Xavier Brisoux: All the knits of the collection have something intricate about them to get the stripes as they are, but I have to admit that menswear is easier in a way, because it is mostly about creating an interesting collar shape with the technique, or working with details. So most (but not all) menswear references remain basic in construction and have a lot of technical research on a particular detail. While womenswear pieces are all about the construction, how the knit moves around the body. It is in a way more difficult but I feel I have total freedom in this case. If we talk about replicating one of these designs as they are made, with their very peculiar constructions, one would have to work with really good factories to be able to understand the garments and copy them. The beauty of having small productions is that you can have pieces of a sweater made by hand and therefore often harder to copy.
Moving from kaleidoscopes you indirectly referenced also the infinity theme - an image refracts and replicates itself on the mirror walls of a kaleidoscope giving the impression of generating infinity. This theme is very apt in knitwear as it can refer to the infinity of stitches that form a knitwear piece, yet it can also be a very tricky theme, since it can lead to a loss of direction: how did you manage to introduce it in your pieces and give your designs a sense of unfinished finishness at the same time?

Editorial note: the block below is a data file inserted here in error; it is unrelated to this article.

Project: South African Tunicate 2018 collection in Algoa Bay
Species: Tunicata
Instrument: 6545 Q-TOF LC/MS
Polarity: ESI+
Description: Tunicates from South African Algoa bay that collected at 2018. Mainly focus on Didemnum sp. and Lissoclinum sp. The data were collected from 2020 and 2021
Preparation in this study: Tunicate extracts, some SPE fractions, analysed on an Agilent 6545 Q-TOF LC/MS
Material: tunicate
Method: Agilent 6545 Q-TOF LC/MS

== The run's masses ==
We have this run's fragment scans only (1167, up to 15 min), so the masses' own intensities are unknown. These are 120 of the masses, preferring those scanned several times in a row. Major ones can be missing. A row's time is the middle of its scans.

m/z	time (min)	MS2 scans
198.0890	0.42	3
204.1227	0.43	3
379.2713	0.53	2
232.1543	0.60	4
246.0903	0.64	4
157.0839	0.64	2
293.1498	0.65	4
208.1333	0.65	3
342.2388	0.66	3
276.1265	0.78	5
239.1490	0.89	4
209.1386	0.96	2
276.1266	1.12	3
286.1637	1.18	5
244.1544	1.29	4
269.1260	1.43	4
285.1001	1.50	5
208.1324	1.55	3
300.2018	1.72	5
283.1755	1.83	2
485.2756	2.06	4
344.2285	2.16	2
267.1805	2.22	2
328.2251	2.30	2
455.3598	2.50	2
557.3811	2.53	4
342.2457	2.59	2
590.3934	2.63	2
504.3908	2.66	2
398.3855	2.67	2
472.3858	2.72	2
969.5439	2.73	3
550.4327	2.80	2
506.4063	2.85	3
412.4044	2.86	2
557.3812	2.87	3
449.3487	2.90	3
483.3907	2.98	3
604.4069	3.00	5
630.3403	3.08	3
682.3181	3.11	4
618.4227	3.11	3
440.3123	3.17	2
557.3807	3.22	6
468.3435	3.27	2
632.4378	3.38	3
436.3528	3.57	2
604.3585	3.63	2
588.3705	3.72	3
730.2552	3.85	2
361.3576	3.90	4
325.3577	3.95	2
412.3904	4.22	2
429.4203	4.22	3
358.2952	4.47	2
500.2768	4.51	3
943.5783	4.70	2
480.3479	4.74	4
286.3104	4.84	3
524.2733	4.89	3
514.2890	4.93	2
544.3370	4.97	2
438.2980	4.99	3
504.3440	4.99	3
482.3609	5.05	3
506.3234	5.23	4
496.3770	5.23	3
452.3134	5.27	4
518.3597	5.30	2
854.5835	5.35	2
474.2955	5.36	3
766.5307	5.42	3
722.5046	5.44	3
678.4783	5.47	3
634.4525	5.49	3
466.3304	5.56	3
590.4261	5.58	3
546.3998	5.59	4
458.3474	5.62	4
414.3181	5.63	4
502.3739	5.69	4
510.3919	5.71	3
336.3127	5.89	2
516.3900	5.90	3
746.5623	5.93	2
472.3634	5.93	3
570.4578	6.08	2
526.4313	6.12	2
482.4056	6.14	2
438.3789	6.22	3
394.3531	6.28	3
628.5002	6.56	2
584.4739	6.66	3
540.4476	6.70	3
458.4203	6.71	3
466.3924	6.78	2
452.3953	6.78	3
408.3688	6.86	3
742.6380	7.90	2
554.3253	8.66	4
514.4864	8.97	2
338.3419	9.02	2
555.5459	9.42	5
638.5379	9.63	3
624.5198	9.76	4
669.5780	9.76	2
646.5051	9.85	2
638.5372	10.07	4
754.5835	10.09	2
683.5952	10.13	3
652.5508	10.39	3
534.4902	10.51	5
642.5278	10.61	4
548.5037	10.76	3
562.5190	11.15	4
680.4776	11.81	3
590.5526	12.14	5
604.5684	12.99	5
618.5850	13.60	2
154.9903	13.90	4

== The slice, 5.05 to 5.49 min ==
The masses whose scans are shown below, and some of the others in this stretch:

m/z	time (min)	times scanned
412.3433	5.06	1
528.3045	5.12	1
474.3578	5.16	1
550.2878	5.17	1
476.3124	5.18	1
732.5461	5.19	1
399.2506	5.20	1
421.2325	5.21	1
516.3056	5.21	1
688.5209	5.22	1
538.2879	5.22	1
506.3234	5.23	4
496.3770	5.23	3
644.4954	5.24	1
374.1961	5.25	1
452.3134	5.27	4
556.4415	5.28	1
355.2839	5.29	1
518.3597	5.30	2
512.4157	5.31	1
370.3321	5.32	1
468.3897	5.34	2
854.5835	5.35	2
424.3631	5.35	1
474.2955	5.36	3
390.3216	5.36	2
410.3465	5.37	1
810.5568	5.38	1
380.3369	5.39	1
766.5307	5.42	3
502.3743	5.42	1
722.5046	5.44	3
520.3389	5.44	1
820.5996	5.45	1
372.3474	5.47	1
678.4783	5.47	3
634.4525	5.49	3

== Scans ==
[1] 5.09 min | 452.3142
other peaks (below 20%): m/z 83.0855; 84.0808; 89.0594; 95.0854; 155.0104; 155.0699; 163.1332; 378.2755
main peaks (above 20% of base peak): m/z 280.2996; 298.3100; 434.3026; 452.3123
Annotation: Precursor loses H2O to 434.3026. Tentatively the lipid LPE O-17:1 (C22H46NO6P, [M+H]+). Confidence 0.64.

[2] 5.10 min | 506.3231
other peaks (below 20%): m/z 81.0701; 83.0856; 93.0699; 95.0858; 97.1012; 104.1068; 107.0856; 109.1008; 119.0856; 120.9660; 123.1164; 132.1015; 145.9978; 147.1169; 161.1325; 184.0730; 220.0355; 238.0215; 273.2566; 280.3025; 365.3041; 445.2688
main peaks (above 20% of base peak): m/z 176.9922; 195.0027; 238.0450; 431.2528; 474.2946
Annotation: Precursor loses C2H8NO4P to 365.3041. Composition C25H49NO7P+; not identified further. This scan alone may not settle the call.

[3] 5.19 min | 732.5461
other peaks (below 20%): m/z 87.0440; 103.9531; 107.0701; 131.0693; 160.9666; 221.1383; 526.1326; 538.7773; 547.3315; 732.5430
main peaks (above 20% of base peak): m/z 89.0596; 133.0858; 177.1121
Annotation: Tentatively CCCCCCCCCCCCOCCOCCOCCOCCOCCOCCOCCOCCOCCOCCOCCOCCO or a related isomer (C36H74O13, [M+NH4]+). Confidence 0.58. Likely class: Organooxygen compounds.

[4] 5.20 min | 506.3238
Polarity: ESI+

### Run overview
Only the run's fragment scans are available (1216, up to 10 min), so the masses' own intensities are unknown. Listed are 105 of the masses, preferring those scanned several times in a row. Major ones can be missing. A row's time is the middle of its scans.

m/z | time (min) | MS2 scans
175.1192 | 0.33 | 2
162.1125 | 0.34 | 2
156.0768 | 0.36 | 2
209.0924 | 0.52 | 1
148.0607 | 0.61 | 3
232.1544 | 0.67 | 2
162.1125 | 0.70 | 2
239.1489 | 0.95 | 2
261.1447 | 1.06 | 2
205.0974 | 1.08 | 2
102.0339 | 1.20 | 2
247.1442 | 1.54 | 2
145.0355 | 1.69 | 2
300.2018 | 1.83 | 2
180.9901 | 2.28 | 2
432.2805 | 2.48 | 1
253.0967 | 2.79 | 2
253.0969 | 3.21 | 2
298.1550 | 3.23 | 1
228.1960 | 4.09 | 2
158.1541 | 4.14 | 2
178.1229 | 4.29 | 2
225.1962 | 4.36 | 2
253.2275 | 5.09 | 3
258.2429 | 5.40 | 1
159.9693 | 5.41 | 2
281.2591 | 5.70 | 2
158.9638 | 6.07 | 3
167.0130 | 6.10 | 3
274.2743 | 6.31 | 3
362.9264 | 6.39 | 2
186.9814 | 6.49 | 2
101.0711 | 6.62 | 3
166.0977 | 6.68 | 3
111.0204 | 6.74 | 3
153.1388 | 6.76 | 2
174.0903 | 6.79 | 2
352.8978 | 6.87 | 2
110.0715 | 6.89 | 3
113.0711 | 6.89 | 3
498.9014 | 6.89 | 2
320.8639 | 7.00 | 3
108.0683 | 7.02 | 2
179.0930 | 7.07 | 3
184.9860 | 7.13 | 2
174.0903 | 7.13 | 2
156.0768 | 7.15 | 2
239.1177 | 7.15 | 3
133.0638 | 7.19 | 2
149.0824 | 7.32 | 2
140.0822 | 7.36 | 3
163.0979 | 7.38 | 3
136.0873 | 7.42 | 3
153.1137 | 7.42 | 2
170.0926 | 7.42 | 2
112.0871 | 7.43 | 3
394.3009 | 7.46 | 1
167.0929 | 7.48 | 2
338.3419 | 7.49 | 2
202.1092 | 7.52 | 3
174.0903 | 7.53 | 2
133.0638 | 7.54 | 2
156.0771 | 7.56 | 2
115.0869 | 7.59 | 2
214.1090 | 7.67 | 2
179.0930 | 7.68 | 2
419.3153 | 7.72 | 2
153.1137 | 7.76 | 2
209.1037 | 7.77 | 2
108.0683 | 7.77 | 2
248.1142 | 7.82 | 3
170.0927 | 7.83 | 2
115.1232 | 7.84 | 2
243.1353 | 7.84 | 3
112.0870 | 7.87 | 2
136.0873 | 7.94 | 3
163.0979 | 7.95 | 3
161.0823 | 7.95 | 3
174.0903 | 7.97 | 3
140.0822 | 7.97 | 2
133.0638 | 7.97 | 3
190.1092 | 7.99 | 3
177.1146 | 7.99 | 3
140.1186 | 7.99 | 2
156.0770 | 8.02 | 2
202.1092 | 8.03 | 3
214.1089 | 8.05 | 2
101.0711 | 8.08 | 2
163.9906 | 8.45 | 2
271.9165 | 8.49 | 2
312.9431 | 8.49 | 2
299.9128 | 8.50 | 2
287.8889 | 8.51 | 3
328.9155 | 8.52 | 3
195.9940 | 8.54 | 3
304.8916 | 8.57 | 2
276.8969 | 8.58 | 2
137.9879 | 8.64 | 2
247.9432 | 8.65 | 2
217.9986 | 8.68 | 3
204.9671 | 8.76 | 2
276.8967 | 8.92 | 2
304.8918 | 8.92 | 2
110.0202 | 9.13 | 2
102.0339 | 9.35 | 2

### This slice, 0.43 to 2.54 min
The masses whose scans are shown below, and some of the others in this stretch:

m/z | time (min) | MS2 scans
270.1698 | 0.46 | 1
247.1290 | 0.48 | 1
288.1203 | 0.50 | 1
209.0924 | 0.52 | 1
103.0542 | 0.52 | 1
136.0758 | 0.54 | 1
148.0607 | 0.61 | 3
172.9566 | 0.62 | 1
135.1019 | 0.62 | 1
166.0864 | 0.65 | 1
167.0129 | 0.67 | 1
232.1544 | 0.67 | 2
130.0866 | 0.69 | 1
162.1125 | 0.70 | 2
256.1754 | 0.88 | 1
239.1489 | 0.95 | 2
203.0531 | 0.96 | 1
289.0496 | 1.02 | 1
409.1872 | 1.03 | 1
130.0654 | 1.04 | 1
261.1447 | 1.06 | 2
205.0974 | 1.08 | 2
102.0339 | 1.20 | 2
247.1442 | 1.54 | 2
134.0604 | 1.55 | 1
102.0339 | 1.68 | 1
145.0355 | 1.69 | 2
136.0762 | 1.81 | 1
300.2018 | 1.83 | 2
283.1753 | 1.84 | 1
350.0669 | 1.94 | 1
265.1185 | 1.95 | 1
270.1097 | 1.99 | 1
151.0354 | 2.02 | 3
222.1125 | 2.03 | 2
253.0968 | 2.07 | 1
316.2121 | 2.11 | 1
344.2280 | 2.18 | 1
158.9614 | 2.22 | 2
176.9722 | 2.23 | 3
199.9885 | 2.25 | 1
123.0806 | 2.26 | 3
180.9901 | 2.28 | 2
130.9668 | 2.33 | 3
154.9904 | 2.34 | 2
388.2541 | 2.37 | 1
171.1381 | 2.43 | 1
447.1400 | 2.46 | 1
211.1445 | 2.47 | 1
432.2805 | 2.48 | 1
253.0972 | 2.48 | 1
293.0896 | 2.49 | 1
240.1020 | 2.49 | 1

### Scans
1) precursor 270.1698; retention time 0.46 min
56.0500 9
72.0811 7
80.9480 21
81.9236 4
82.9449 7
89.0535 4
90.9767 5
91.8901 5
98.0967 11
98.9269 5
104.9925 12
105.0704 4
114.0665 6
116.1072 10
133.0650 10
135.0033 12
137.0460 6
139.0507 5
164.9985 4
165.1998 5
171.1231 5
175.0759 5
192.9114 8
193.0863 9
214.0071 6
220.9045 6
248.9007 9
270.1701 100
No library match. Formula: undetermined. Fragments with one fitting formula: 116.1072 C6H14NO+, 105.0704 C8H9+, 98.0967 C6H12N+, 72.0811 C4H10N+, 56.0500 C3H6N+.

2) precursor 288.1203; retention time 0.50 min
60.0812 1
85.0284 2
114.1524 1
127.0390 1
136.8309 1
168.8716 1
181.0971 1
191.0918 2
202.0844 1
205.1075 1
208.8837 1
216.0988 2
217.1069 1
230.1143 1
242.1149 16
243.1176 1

Xavier Brisoux: Endless possibilities. That's what excites me the most, and that is probably why knitwear is my medium. However, as much as I love to leave doors open, a collection needs to be cohesive. Most of the time I try to achieve the coherence with the technicality chosen for a season. In the case of "Kaleidoscope", the stripe is the statement of the next season and what gives it its direction - mirrored, angled, disturbed stripes. I have to choose one angle each season and stick to it. It leaves a lot of unfinished business for the seasons to come!
Art, architecture, geometry, maths and science: which discipline inspired you the most in this collection?
Xavier Brisoux: I think all these disciplines have equally inspired me. Art surely, with the work of Borre Saethre entitled "Untitled (The Tarkin Doctrine)" that was exhibited during teh Lille 3000 Fantasia event - the shoulder warmer piece looks like his installation under certain angles. Architecture is always close to my research as I try to question how a garment is built. Your interview with Renato Nicolodi was a great insight into his work, after having seen it at the Grès exhibition in Antwerp. Geometry was very necessary to get the kaleidoscope effect. Maths, I feel bound to it, because knitwear is about calculating stitches and rows in an almost compulsive way. Science has entered my life recently (even if one of my previous collections was based on a quantum physics theory), and even if it's a new world, I am falling very much in love with it, but I need to explore it more. I love how it can help you to be creative in cooking for example. How is it going to influence my future work? I don't know yet. Another thing that is influencing me when I create is the music I listen to. I can only design in a musical environment. In the case of this collection, I was listening a lot to Bat for Lashes, Cocorosie and IamamIwhoamI, but the season's song is definitely Hiatus & Shura's "Fortune's fool". I have trouble finding words to explain how it influences me, but it does!